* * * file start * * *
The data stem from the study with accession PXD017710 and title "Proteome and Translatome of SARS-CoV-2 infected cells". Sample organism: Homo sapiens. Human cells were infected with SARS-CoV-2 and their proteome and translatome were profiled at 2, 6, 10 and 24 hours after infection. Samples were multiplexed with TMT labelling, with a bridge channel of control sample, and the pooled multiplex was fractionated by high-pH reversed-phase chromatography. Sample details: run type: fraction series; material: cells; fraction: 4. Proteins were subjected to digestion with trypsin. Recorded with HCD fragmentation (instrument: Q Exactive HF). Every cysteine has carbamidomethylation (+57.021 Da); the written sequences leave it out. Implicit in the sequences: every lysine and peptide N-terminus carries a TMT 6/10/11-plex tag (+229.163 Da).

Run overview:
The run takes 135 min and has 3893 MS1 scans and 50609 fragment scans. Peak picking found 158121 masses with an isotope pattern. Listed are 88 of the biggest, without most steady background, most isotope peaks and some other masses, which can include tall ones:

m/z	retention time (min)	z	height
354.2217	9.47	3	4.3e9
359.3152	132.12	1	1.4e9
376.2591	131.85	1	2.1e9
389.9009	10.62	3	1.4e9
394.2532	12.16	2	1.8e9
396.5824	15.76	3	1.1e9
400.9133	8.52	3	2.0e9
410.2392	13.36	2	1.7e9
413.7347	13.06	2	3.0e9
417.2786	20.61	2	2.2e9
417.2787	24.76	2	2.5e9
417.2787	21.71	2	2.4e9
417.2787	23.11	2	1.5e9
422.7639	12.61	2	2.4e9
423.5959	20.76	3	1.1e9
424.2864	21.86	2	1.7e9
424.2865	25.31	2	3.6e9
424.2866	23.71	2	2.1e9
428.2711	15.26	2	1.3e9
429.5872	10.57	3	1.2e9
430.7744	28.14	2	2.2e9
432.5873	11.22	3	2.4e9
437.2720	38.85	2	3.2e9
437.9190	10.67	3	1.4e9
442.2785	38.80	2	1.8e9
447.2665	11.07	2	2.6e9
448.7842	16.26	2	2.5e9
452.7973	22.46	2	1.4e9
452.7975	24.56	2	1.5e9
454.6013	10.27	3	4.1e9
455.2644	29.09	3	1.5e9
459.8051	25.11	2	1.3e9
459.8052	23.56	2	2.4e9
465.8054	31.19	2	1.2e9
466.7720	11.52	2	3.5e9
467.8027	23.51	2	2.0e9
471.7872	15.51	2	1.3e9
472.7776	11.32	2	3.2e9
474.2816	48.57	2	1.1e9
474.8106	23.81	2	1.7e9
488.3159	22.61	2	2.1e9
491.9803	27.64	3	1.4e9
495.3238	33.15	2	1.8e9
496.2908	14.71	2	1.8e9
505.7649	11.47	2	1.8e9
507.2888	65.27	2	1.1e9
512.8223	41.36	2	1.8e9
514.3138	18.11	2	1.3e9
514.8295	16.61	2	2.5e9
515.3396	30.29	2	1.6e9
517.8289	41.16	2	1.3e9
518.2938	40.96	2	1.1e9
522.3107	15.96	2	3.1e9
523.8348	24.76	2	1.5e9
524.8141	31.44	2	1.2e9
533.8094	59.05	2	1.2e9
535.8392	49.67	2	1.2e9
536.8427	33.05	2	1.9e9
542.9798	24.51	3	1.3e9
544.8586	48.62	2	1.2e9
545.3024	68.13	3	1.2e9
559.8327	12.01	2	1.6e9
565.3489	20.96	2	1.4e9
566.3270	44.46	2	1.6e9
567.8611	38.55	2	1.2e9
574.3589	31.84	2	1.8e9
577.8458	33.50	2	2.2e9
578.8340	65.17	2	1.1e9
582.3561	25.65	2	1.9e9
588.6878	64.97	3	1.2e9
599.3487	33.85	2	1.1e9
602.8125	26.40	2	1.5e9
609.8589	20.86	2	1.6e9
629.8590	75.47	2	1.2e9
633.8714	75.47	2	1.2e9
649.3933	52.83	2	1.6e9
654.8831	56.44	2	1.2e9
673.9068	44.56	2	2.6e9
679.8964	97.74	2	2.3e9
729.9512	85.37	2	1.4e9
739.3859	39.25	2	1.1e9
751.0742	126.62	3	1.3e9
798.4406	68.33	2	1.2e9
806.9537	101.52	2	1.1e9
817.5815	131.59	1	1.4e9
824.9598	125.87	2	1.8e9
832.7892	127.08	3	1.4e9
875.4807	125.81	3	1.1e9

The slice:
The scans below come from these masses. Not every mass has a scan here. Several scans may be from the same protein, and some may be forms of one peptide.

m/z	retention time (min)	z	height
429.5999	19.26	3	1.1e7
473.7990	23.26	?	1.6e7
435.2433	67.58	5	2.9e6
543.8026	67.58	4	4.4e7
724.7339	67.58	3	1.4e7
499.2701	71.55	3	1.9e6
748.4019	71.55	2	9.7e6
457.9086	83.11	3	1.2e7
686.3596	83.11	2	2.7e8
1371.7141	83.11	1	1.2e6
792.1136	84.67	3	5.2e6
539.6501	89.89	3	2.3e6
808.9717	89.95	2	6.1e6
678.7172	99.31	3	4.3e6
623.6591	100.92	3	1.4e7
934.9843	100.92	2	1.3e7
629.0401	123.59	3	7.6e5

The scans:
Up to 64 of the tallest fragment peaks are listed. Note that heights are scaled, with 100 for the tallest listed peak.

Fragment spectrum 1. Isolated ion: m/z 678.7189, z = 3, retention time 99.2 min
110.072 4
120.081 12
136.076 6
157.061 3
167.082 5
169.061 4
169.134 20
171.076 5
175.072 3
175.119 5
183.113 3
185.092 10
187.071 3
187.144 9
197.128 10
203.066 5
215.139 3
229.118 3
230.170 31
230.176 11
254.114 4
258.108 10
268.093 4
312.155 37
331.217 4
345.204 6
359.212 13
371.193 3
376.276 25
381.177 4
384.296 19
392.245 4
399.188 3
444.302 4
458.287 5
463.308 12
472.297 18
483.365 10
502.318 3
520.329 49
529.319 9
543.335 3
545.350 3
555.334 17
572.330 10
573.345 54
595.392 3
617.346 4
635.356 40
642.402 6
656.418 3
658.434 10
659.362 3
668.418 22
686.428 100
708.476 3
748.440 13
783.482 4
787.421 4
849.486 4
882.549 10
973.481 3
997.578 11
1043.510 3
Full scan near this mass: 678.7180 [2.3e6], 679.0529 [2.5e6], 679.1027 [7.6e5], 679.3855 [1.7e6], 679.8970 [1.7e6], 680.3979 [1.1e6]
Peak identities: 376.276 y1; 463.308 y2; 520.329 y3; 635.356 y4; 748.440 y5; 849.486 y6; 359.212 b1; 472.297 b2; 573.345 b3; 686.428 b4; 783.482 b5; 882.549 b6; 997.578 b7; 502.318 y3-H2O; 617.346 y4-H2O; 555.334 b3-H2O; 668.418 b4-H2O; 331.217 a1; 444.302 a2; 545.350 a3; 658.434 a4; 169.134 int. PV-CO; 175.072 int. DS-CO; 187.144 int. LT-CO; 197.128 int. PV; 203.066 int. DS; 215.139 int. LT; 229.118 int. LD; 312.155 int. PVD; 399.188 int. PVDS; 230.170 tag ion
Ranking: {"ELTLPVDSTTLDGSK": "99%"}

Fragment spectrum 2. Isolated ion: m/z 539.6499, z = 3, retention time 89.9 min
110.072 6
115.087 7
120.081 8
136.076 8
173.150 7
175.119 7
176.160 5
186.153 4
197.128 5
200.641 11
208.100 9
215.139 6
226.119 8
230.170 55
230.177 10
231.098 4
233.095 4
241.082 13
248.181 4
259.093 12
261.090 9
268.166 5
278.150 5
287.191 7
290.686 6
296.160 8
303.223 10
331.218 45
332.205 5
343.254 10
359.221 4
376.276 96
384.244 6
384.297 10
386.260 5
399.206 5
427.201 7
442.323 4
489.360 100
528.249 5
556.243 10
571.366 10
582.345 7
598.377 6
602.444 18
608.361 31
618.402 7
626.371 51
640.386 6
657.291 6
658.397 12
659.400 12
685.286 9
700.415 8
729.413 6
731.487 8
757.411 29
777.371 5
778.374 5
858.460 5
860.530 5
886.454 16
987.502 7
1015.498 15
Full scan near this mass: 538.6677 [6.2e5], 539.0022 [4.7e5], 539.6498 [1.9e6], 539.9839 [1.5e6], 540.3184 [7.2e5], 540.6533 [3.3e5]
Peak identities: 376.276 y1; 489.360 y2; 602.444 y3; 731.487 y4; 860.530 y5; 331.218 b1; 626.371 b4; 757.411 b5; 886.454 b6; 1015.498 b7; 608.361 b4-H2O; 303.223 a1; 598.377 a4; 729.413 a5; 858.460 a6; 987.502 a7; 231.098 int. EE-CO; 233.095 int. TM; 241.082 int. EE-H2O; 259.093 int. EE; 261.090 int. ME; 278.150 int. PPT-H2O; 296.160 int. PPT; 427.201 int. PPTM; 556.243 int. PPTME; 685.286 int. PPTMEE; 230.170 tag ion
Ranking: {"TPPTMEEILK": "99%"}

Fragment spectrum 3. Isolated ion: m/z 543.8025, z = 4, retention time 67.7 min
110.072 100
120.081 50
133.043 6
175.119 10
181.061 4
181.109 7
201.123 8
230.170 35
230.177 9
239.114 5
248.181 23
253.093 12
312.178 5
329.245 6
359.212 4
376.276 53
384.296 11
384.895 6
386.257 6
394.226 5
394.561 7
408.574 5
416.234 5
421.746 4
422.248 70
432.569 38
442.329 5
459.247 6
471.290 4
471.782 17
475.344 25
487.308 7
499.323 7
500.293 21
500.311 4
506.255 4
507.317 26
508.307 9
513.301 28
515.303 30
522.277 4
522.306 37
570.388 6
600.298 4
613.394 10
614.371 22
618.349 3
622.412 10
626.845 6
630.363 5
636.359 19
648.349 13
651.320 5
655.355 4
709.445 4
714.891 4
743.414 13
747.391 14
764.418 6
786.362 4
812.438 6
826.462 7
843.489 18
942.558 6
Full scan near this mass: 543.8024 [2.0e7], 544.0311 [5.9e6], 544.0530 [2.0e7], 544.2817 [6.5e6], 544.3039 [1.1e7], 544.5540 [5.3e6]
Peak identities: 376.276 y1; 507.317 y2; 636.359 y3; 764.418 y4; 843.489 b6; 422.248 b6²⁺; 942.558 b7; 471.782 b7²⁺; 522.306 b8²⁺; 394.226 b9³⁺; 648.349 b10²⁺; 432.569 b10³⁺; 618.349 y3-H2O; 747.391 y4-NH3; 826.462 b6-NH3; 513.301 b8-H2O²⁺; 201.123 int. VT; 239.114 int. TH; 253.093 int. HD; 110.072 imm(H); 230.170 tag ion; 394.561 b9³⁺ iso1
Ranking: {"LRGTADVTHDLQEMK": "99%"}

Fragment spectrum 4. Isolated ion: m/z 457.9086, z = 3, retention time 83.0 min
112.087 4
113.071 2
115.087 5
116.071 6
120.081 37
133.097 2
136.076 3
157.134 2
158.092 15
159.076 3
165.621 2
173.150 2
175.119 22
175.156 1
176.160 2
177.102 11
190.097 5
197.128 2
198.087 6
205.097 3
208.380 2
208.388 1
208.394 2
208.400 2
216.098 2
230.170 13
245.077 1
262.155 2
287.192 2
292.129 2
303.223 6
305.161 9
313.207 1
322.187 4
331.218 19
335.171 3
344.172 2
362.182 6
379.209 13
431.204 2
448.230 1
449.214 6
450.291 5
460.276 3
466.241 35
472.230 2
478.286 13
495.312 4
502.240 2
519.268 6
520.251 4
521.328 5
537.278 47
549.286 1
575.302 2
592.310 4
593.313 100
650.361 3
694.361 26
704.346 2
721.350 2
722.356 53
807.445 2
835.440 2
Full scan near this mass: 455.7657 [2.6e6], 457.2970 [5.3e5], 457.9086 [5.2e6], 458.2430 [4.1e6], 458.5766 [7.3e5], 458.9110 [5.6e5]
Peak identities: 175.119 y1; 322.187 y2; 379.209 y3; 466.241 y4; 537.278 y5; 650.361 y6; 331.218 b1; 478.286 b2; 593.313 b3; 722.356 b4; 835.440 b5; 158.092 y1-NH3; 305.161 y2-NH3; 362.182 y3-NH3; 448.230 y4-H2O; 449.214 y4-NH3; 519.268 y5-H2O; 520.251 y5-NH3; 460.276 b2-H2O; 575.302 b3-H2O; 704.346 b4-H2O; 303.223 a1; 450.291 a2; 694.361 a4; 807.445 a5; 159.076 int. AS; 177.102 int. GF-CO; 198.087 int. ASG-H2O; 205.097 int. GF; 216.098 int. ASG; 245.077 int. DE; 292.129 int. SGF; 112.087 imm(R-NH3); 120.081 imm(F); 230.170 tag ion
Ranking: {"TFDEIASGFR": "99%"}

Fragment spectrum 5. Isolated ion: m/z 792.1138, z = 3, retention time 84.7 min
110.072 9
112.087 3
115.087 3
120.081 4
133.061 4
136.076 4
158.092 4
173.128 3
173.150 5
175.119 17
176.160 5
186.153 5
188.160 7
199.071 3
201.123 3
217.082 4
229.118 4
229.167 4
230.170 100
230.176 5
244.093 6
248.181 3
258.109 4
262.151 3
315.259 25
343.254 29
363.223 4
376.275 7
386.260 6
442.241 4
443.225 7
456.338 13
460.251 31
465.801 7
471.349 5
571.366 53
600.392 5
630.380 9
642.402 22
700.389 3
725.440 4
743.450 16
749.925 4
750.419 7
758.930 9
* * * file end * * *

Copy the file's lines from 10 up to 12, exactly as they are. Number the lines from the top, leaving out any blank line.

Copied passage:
396.5824	15.76	3	1.1e9
400.9133	8.52	3	2.0e9
410.2392	13.36	2	1.7e9